Engineering graduate student Hannah Grateau chats with fourth-year mechanical engineering student Keegan Skoretz in the CPH Quad.

Engineering graduate student Hannah Gautreau chats with fourth-year mechanical engineering student Keegan Skoretz in the CPH Quad.

Despite having a bright future as an engineering graduate student, Hannah Gautreau became increasingly depressed and unable to cope with many daily situations earlier this year.

But instead of struggling on her own as she has done in the past, Gautreau knew what to do this time around. She reached out for help.

One of the first things Gautreau did was meet with the on-campus engineering counsellor she’s been seeing on a regular basis since her undergraduate years.

Gautreau says she felt much better after speaking with her counsellor and putting into action the coping skills she’s developed over the past couple of years.

“It was interesting because my energy levels and physiological levels felt the same as they have during previous low points in my life, but this time I felt better equipped to deal with them,” she explains.

By taking the steps she did, Gautreau prevented herself from reaching the low point she had experienced a few years ago after spending more than a decade hiding her severe depression.

Realizing at the time that her life was at risk, Gautreau called Here 24/7, a crisis hotline, and was advised to seek immediate help. She was admitted to Grand River Hospital where she was diagnosed with clinical depression and received treatment for the illness.

Working through issues

Since then, Gautreau has learned how to take care of herself, which includes attending regular counselling appointments.

“For me, it’s like having a routine medical checkup,” she says. “It’s a good chance to get an outside opinion on what’s going on with my life that I may not even know. It’s also a chance for me to work through any issues that are coming up before they start becoming unmanageable.”

One of Gautreau’s coping strategies has been trying to balance her life, which is not an easy feat for the self-described perfectionist who is used to being busy 24 hours a day, 365 days a year. She is learning to scale back on her obligations and let go of things that aren’t adding value her life.

“I thought being a perfectionist was an asset until I realized how it was getting in my way of getting things done,” she says.  “I’ve found I’ve become more successful when I’ve given myself permission to fail and not be super human.”

As a third-year management engineering student in 2015, she served as president of the Engineering Society (EngSoc). One of her main objectives while leading EngSoc was to increase awareness of the broad-range of the University’s mental health resources to help students cope with everything from depression to the challenges of being away from home for the first time.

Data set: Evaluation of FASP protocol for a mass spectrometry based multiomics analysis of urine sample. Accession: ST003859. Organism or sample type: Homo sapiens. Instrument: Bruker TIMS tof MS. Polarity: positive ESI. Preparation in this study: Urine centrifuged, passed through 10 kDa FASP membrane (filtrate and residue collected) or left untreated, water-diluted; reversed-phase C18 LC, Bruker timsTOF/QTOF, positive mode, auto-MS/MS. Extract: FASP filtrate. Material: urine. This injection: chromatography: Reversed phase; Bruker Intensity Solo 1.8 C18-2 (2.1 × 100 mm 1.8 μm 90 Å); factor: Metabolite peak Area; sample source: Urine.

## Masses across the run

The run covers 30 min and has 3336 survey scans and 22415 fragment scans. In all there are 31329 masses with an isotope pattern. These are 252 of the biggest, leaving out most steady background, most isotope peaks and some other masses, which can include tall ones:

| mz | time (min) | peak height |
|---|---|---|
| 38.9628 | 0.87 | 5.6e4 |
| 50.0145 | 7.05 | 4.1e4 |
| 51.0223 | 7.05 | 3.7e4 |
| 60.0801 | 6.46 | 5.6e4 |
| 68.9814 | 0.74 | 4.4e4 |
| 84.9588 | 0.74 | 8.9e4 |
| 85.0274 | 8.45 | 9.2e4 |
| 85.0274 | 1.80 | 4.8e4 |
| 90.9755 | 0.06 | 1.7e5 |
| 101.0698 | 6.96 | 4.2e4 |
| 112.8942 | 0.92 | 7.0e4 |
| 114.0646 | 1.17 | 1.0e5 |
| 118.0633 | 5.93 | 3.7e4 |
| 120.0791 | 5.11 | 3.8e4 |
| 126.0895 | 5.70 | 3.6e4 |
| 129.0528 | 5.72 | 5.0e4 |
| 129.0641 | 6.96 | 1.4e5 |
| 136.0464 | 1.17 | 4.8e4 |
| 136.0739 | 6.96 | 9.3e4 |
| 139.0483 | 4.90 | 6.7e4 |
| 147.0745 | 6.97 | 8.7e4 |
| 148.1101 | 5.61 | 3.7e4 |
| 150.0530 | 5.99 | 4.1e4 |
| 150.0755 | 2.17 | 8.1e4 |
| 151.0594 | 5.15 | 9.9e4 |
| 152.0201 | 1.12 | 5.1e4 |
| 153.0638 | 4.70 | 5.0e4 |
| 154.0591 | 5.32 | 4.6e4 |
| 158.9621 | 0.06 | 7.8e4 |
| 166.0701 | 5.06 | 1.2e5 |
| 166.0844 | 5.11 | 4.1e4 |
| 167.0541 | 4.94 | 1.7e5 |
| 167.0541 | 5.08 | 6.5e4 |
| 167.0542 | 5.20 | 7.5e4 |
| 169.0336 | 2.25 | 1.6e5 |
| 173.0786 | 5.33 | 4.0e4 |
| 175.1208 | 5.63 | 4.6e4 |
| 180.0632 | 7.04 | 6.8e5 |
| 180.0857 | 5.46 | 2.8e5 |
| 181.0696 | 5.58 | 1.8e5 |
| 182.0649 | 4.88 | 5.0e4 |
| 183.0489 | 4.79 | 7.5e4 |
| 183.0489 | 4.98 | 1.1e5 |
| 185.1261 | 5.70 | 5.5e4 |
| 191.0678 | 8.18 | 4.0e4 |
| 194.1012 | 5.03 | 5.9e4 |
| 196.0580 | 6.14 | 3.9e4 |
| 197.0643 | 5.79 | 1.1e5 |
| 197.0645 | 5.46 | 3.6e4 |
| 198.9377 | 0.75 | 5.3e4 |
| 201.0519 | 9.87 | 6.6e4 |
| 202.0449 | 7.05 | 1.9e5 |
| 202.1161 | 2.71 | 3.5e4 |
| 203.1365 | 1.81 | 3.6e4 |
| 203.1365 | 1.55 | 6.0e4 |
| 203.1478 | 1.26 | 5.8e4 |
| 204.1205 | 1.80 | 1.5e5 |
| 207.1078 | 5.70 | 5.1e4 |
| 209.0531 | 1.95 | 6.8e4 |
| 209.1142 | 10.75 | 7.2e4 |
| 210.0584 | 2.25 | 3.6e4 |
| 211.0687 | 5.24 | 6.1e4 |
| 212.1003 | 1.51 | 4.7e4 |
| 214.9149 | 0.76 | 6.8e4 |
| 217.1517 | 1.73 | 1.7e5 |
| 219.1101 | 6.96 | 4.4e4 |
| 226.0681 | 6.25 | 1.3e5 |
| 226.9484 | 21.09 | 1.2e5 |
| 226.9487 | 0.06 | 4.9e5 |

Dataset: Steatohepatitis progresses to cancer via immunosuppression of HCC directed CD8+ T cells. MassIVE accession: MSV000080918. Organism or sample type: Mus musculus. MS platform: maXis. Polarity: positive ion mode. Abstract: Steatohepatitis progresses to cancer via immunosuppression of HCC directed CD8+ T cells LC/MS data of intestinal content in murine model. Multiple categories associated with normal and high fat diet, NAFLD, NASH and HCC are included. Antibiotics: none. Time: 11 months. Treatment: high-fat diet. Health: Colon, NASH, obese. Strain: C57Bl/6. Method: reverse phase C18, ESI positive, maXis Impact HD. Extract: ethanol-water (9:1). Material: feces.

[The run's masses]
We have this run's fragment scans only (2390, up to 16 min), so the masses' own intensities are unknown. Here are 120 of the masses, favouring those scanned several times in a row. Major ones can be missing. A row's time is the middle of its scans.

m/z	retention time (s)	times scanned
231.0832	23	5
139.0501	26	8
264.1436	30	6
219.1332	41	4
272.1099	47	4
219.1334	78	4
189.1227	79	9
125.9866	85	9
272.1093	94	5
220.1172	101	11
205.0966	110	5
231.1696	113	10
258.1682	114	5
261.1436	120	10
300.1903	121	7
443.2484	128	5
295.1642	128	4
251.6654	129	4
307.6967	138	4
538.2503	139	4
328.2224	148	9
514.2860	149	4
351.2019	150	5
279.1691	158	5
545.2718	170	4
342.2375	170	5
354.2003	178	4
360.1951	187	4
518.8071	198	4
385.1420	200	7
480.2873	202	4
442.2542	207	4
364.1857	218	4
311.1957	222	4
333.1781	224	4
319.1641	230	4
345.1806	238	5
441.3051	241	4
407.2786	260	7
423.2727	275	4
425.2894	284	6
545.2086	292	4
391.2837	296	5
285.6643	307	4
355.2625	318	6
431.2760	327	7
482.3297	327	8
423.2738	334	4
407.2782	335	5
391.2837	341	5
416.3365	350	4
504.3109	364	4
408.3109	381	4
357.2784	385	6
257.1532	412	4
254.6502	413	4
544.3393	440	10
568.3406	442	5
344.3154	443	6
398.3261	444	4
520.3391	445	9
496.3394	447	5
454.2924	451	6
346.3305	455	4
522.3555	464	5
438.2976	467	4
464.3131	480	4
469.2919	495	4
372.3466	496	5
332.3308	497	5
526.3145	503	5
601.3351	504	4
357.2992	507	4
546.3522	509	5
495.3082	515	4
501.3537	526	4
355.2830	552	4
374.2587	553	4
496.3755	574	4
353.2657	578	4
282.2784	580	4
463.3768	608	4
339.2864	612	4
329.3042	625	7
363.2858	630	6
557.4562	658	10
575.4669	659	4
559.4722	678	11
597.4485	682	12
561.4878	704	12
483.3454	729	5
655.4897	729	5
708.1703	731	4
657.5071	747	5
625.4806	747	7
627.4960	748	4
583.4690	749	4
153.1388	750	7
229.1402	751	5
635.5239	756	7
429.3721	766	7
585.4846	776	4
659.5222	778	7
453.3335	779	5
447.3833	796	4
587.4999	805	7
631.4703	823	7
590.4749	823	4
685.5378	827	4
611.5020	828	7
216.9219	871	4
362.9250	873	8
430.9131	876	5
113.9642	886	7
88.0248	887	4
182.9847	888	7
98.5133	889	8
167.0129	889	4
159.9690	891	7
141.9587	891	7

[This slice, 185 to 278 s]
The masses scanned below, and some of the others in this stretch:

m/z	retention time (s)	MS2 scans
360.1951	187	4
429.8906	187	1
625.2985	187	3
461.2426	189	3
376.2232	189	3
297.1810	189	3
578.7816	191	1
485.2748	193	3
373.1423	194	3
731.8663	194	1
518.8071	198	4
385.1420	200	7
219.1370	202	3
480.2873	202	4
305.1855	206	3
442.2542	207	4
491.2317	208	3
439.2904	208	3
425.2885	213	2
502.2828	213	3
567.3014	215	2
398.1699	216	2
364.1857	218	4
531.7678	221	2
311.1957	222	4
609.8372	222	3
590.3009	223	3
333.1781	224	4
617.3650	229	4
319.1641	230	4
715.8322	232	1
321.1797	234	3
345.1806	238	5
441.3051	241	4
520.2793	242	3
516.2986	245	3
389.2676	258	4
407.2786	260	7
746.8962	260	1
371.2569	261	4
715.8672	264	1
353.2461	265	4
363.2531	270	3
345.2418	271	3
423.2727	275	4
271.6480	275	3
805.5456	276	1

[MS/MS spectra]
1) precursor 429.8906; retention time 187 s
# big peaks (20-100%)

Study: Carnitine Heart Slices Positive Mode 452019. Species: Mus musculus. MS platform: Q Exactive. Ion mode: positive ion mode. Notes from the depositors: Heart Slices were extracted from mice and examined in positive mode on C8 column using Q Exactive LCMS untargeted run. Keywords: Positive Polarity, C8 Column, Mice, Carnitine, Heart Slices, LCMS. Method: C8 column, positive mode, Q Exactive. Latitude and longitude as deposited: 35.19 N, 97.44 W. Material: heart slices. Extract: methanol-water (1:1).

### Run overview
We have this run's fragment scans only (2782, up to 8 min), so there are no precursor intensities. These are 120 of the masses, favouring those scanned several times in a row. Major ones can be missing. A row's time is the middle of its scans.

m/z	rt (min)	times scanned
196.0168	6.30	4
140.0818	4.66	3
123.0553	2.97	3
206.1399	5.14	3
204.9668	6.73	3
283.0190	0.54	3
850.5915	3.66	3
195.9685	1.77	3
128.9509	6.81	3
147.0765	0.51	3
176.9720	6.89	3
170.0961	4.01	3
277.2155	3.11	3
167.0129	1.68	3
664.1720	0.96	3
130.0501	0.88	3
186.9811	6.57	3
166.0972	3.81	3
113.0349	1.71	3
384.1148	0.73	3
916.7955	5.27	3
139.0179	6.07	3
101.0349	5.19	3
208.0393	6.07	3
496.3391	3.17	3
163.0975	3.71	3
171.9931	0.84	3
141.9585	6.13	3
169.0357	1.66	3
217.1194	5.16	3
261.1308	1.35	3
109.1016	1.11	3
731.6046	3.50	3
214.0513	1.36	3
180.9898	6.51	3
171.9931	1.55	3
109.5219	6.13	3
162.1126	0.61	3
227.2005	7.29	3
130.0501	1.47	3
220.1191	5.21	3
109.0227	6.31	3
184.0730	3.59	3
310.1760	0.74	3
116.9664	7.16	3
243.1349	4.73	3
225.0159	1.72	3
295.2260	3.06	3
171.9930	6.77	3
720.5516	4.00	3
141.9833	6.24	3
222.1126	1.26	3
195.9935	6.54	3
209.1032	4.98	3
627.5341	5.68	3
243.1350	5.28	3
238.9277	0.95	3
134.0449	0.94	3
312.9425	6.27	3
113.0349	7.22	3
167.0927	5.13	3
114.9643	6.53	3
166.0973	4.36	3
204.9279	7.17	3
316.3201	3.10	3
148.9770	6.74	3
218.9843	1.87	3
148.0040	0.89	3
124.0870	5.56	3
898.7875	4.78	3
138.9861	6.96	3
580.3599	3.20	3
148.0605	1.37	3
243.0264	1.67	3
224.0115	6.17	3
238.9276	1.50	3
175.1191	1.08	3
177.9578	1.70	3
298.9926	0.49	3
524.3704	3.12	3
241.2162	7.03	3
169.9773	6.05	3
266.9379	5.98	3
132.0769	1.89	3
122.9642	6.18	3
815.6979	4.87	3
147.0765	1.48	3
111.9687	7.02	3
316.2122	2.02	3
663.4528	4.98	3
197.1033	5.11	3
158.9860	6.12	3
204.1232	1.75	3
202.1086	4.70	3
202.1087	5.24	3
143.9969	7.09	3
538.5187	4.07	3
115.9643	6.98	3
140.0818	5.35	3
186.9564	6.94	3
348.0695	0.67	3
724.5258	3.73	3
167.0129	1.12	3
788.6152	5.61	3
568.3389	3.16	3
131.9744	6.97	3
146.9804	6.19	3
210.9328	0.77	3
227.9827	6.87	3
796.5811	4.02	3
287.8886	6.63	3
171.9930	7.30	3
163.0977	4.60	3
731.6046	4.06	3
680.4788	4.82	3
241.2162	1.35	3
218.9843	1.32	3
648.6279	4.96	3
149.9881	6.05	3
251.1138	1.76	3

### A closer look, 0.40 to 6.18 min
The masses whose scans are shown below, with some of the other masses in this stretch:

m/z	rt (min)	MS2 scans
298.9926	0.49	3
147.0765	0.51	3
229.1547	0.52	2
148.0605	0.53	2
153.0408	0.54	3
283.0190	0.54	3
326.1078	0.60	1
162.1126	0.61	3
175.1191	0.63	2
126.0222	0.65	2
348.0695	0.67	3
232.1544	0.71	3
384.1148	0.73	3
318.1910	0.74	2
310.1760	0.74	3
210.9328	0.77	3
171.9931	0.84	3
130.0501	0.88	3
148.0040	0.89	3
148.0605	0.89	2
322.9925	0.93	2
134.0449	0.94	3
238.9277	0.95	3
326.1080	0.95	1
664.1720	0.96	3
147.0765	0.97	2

She also launched an initiative called Let’s Talk Mental Health that provides a safe space for engineering students to discuss what is going on in their lives.

Now a management sciences master’s student, Gautreau is focusing her research on educational data mining to improve mental health.

“The important thing with my research is that it helps people and directly contributes to society,” she says.

New report focuses on campus-wide initiatives

In March, the University of Waterloo released a comprehensive report on student mental health that includes 36 recommendations. An investment of $1.2 million is being made to increase the number of mental health professionals in counselling services on campus to 37, including counsellors, psychologists and psychiatrists. The addition will bring the total number of professionals who support students with mental health issues—including physicians and nurses—to more than 70.

Gautreau is pleased with the campus-wide investment and focus on student mental health.  She urges anyone struggling with mental health issues to follow her lead and reach out for help. Besides seeking counselling, she recommends talking to professors and staff members to find out what accommodations can be made if time away from school is needed.

“The biggest thing is not to give up and get help,” she emphasizes.  “If I didn’t get help, I’d be dead right now and that’s the reality. If you have to put your life on hold that’s fine.  Because losing four months is nothing compared to the rest of your life.”

Where to go for help

  • Students in crisis can call campus police 24 hours a day at (519)-888-4911 or call 911
  • Students can also call 24-hour mental health support telephone lines in the Waterloo Region community at 519-744-1813 or 1-866-366-4566 (toll free).
  • Engineering Students who require counselling or other kinds of mental health support can call  Engineering Counselling Services at (519) 888-4761 ext. 84761 on-campus. Counsellors meet with students one-on-one and offer a variety of workshops and programs.
  • MATES (Mentor Assistance Through Education and Support) is a counselling-based, one-to-one peer support program offered by the Federation of Students (FEDs) and Counselling Services.
  • Additional help and resources are available through the University’s Employee Assistance Program.